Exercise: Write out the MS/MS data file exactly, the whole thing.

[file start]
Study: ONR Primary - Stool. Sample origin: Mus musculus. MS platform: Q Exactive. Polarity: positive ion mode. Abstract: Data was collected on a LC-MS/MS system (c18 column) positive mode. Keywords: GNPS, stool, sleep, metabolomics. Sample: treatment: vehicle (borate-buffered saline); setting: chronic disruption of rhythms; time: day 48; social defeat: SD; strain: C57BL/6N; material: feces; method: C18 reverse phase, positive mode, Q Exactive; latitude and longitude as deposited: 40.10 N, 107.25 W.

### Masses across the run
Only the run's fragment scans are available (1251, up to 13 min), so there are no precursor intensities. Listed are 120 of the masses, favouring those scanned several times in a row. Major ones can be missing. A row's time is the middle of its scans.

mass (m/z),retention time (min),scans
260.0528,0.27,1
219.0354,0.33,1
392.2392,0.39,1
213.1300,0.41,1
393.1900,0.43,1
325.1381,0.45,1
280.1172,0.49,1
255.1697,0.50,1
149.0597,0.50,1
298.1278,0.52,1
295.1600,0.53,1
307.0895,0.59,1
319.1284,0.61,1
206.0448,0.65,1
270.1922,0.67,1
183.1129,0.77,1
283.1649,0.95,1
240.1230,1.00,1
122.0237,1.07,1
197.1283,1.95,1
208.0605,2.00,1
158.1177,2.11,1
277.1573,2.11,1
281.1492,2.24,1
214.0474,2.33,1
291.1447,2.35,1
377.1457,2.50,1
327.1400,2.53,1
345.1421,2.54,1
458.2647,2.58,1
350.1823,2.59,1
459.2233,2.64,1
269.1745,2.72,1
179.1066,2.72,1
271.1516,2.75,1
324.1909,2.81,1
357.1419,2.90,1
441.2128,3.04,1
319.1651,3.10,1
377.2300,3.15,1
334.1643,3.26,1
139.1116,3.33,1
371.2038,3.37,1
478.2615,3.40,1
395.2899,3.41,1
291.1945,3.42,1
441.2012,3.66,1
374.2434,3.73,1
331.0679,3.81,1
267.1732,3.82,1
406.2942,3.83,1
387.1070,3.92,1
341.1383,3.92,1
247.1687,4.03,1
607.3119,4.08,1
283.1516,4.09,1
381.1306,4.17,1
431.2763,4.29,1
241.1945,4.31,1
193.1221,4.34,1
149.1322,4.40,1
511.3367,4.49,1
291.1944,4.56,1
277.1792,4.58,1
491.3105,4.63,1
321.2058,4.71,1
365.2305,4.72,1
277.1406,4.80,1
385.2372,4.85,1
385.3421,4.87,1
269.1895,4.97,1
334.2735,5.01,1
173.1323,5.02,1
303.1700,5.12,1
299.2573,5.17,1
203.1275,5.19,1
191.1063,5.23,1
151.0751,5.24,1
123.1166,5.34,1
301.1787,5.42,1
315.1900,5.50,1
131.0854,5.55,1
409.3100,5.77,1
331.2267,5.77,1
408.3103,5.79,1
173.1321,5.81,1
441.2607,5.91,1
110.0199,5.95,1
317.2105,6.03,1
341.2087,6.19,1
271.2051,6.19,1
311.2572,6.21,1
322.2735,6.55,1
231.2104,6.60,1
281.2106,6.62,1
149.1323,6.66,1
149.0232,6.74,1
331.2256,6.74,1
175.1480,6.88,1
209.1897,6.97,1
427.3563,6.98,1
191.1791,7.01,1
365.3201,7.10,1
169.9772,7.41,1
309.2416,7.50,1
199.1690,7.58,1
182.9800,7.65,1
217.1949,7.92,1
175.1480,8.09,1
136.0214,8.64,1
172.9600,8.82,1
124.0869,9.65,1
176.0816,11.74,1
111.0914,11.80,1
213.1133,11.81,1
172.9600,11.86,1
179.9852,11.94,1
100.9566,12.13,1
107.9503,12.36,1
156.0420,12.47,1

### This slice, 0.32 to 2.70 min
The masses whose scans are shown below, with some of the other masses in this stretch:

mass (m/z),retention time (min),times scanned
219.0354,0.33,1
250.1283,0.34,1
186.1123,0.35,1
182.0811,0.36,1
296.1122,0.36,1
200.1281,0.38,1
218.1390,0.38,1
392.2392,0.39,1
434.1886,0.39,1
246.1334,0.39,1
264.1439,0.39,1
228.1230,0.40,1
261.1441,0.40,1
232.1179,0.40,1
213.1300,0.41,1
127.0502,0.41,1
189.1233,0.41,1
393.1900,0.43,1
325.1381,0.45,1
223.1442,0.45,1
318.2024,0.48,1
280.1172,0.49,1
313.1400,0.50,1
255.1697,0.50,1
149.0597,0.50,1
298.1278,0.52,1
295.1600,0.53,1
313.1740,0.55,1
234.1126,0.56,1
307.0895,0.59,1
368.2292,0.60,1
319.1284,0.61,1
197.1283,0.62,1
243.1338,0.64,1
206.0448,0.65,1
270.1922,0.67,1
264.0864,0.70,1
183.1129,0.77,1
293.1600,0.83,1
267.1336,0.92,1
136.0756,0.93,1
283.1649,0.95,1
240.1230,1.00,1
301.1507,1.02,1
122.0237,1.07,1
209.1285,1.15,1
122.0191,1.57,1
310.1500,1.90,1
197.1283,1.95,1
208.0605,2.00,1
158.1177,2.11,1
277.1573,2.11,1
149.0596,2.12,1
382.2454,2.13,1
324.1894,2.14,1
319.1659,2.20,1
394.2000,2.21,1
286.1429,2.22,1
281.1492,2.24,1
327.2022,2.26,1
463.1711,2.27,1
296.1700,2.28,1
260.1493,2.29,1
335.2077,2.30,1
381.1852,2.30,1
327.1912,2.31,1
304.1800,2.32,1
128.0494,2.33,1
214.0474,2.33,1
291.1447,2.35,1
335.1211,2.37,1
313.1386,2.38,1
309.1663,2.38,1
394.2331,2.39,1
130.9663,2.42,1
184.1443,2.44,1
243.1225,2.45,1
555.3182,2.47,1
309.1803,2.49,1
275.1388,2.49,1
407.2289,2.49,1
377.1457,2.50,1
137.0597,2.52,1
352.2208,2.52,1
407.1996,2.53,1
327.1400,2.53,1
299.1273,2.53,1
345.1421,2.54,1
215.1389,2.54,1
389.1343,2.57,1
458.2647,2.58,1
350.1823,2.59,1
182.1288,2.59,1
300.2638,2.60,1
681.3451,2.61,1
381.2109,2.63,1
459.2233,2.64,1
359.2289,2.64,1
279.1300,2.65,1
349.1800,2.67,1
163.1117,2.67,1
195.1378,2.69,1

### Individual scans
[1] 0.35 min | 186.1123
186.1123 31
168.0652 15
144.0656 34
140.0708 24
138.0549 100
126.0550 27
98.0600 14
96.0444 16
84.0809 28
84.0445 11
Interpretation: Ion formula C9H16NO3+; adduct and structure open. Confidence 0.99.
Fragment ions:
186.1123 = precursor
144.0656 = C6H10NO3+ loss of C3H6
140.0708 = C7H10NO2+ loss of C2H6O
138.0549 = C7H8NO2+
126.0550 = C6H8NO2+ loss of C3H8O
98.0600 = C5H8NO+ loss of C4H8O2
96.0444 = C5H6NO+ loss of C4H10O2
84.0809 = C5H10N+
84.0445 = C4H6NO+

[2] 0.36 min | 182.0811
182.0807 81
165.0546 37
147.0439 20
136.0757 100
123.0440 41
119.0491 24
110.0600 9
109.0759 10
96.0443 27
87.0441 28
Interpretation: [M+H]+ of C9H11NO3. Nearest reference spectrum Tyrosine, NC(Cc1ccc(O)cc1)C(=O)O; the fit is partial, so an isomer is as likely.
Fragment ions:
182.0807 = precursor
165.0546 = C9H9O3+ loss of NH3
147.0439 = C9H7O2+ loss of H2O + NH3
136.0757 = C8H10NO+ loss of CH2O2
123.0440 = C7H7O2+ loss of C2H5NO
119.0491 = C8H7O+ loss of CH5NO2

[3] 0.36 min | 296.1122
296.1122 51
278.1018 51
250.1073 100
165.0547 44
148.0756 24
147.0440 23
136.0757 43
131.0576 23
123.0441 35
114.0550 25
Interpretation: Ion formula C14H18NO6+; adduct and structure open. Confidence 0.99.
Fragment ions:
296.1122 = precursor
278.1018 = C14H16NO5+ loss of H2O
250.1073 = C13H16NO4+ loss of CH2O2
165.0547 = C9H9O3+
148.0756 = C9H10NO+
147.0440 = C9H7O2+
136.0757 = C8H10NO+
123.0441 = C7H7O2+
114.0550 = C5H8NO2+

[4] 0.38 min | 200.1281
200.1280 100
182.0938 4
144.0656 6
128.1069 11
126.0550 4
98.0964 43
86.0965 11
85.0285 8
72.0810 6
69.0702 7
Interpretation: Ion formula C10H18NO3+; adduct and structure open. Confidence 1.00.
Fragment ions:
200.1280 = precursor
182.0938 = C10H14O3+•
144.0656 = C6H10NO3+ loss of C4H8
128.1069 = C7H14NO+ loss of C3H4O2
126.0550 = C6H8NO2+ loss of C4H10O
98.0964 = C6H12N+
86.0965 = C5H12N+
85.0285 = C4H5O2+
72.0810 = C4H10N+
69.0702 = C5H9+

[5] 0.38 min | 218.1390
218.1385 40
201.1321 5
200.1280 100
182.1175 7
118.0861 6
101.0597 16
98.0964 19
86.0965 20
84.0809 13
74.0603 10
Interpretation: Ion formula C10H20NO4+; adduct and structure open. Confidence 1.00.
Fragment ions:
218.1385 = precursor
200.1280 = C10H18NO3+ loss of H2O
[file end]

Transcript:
Study: ONR Primary - Stool. Sample origin: Mus musculus. MS platform: Q Exactive. Polarity: positive ion mode. Abstract: Data was collected on a LC-MS/MS system (c18 column) positive mode. Keywords: GNPS, stool, sleep, metabolomics. Sample: treatment: vehicle (borate-buffered saline); setting: chronic disruption of rhythms; time: day 48; social defeat: SD; strain: C57BL/6N; material: feces; method: C18 reverse phase, positive mode, Q Exactive; latitude and longitude as deposited: 40.10 N, 107.25 W.

### Masses across the run
Only the run's fragment scans are available (1251, up to 13 min), so there are no precursor intensities. Listed are 120 of the masses, favouring those scanned several times in a row. Major ones can be missing. A row's time is the middle of its scans.

mass (m/z),retention time (min),scans
260.0528,0.27,1
219.0354,0.33,1
392.2392,0.39,1
213.1300,0.41,1
393.1900,0.43,1
325.1381,0.45,1
280.1172,0.49,1
255.1697,0.50,1
149.0597,0.50,1
298.1278,0.52,1
295.1600,0.53,1
307.0895,0.59,1
319.1284,0.61,1
206.0448,0.65,1
270.1922,0.67,1
183.1129,0.77,1
283.1649,0.95,1
240.1230,1.00,1
122.0237,1.07,1
197.1283,1.95,1
208.0605,2.00,1
158.1177,2.11,1
277.1573,2.11,1
281.1492,2.24,1
214.0474,2.33,1
291.1447,2.35,1
377.1457,2.50,1
327.1400,2.53,1
345.1421,2.54,1
458.2647,2.58,1
350.1823,2.59,1
459.2233,2.64,1
269.1745,2.72,1
179.1066,2.72,1
271.1516,2.75,1
324.1909,2.81,1
357.1419,2.90,1
441.2128,3.04,1
319.1651,3.10,1
377.2300,3.15,1
334.1643,3.26,1
139.1116,3.33,1
371.2038,3.37,1
478.2615,3.40,1
395.2899,3.41,1
291.1945,3.42,1
441.2012,3.66,1
374.2434,3.73,1
331.0679,3.81,1
267.1732,3.82,1
406.2942,3.83,1
387.1070,3.92,1
341.1383,3.92,1
247.1687,4.03,1
607.3119,4.08,1
283.1516,4.09,1
381.1306,4.17,1
431.2763,4.29,1
241.1945,4.31,1
193.1221,4.34,1
149.1322,4.40,1
511.3367,4.49,1
291.1944,4.56,1
277.1792,4.58,1
491.3105,4.63,1
321.2058,4.71,1
365.2305,4.72,1
277.1406,4.80,1
385.2372,4.85,1
385.3421,4.87,1
269.1895,4.97,1
334.2735,5.01,1
173.1323,5.02,1
303.1700,5.12,1
299.2573,5.17,1
203.1275,5.19,1
191.1063,5.23,1
151.0751,5.24,1
123.1166,5.34,1
301.1787,5.42,1
315.1900,5.50,1
131.0854,5.55,1
409.3100,5.77,1
331.2267,5.77,1
408.3103,5.79,1
173.1321,5.81,1
441.2607,5.91,1
110.0199,5.95,1
317.2105,6.03,1
341.2087,6.19,1
271.2051,6.19,1
311.2572,6.21,1
322.2735,6.55,1
231.2104,6.60,1
281.2106,6.62,1
149.1323,6.66,1
149.0232,6.74,1
331.2256,6.74,1
175.1480,6.88,1
209.1897,6.97,1
427.3563,6.98,1
191.1791,7.01,1
365.3201,7.10,1
169.9772,7.41,1
309.2416,7.50,1
199.1690,7.58,1
182.9800,7.65,1
217.1949,7.92,1
175.1480,8.09,1
136.0214,8.64,1
172.9600,8.82,1
124.0869,9.65,1
176.0816,11.74,1
111.0914,11.80,1
213.1133,11.81,1
172.9600,11.86,1
179.9852,11.94,1
100.9566,12.13,1
107.9503,12.36,1
156.0420,12.47,1

### This slice, 0.32 to 2.70 min
The masses whose scans are shown below, with some of the other masses in this stretch:

mass (m/z),retention time (min),times scanned
219.0354,0.33,1
250.1283,0.34,1
186.1123,0.35,1
182.0811,0.36,1
296.1122,0.36,1
200.1281,0.38,1
218.1390,0.38,1
392.2392,0.39,1
434.1886,0.39,1
246.1334,0.39,1
264.1439,0.39,1
228.1230,0.40,1
261.1441,0.40,1
232.1179,0.40,1
213.1300,0.41,1
127.0502,0.41,1
189.1233,0.41,1
393.1900,0.43,1
325.1381,0.45,1
223.1442,0.45,1
318.2024,0.48,1
280.1172,0.49,1
313.1400,0.50,1
255.1697,0.50,1
149.0597,0.50,1
298.1278,0.52,1
295.1600,0.53,1
313.1740,0.55,1
234.1126,0.56,1
307.0895,0.59,1
368.2292,0.60,1
319.1284,0.61,1
197.1283,0.62,1
243.1338,0.64,1
206.0448,0.65,1
270.1922,0.67,1
264.0864,0.70,1
183.1129,0.77,1
293.1600,0.83,1
267.1336,0.92,1
136.0756,0.93,1
283.1649,0.95,1
240.1230,1.00,1
301.1507,1.02,1
122.0237,1.07,1
209.1285,1.15,1
122.0191,1.57,1
310.1500,1.90,1
197.1283,1.95,1
208.0605,2.00,1
158.1177,2.11,1
277.1573,2.11,1
149.0596,2.12,1
382.2454,2.13,1
324.1894,2.14,1
319.1659,2.20,1
394.2000,2.21,1
286.1429,2.22,1
281.1492,2.24,1
327.2022,2.26,1
463.1711,2.27,1
296.1700,2.28,1
260.1493,2.29,1
335.2077,2.30,1
381.1852,2.30,1
327.1912,2.31,1
304.1800,2.32,1
128.0494,2.33,1
214.0474,2.33,1
291.1447,2.35,1
335.1211,2.37,1
313.1386,2.38,1
309.1663,2.38,1
394.2331,2.39,1
130.9663,2.42,1
184.1443,2.44,1
243.1225,2.45,1
555.3182,2.47,1
309.1803,2.49,1
275.1388,2.49,1
407.2289,2.49,1
377.1457,2.50,1
137.0597,2.52,1
352.2208,2.52,1
407.1996,2.53,1
327.1400,2.53,1
299.1273,2.53,1
345.1421,2.54,1
215.1389,2.54,1
389.1343,2.57,1
458.2647,2.58,1
350.1823,2.59,1
182.1288,2.59,1
300.2638,2.60,1
681.3451,2.61,1
381.2109,2.63,1
459.2233,2.64,1
359.2289,2.64,1
279.1300,2.65,1
349.1800,2.67,1
163.1117,2.67,1
195.1378,2.69,1

### Individual scans
[1] 0.35 min | 186.1123
186.1123 31
168.0652 15
144.0656 34
140.0708 24
138.0549 100
126.0550 27
98.0600 14
96.0444 16
84.0809 28
84.0445 11
Interpretation: Ion formula C9H16NO3+; adduct and structure open. Confidence 0.99.
Fragment ions:
186.1123 = precursor
144.0656 = C6H10NO3+ loss of C3H6
140.0708 = C7H10NO2+ loss of C2H6O
138.0549 = C7H8NO2+
126.0550 = C6H8NO2+ loss of C3H8O
98.0600 = C5H8NO+ loss of C4H8O2
96.0444 = C5H6NO+ loss of C4H10O2
84.0809 = C5H10N+
84.0445 = C4H6NO+

[2] 0.36 min | 182.0811
182.0807 81
165.0546 37
147.0439 20
136.0757 100
123.0440 41
119.0491 24
110.0600 9
109.0759 10
96.0443 27
87.0441 28
Interpretation: [M+H]+ of C9H11NO3. Nearest reference spectrum Tyrosine, NC(Cc1ccc(O)cc1)C(=O)O; the fit is partial, so an isomer is as likely.
Fragment ions:
182.0807 = precursor
165.0546 = C9H9O3+ loss of NH3
147.0439 = C9H7O2+ loss of H2O + NH3
136.0757 = C8H10NO+ loss of CH2O2
123.0440 = C7H7O2+ loss of C2H5NO
119.0491 = C8H7O+ loss of CH5NO2

[3] 0.36 min | 296.1122
296.1122 51
278.1018 51
250.1073 100
165.0547 44
148.0756 24
147.0440 23
136.0757 43
131.0576 23
123.0441 35
114.0550 25
Interpretation: Ion formula C14H18NO6+; adduct and structure open. Confidence 0.99.
Fragment ions:
296.1122 = precursor
278.1018 = C14H16NO5+ loss of H2O
250.1073 = C13H16NO4+ loss of CH2O2
165.0547 = C9H9O3+
148.0756 = C9H10NO+
147.0440 = C9H7O2+
136.0757 = C8H10NO+
123.0441 = C7H7O2+
114.0550 = C5H8NO2+

[4] 0.38 min | 200.1281
200.1280 100
182.0938 4
144.0656 6
128.1069 11
126.0550 4
98.0964 43
86.0965 11
85.0285 8
72.0810 6
69.0702 7
Interpretation: Ion formula C10H18NO3+; adduct and structure open. Confidence 1.00.
Fragment ions:
200.1280 = precursor
182.0938 = C10H14O3+•
144.0656 = C6H10NO3+ loss of C4H8
128.1069 = C7H14NO+ loss of C3H4O2
126.0550 = C6H8NO2+ loss of C4H10O
98.0964 = C6H12N+
86.0965 = C5H12N+
85.0285 = C4H5O2+
72.0810 = C4H10N+
69.0702 = C5H9+

[5] 0.38 min | 218.1390
218.1385 40
201.1321 5
200.1280 100
182.1175 7
118.0861 6
101.0597 16
98.0964 19
86.0965 20
84.0809 13
74.0603 10
Interpretation: Ion formula C10H20NO4+; adduct and structure open. Confidence 1.00.
Fragment ions:
218.1385 = precursor
200.1280 = C10H18NO3+ loss of H2O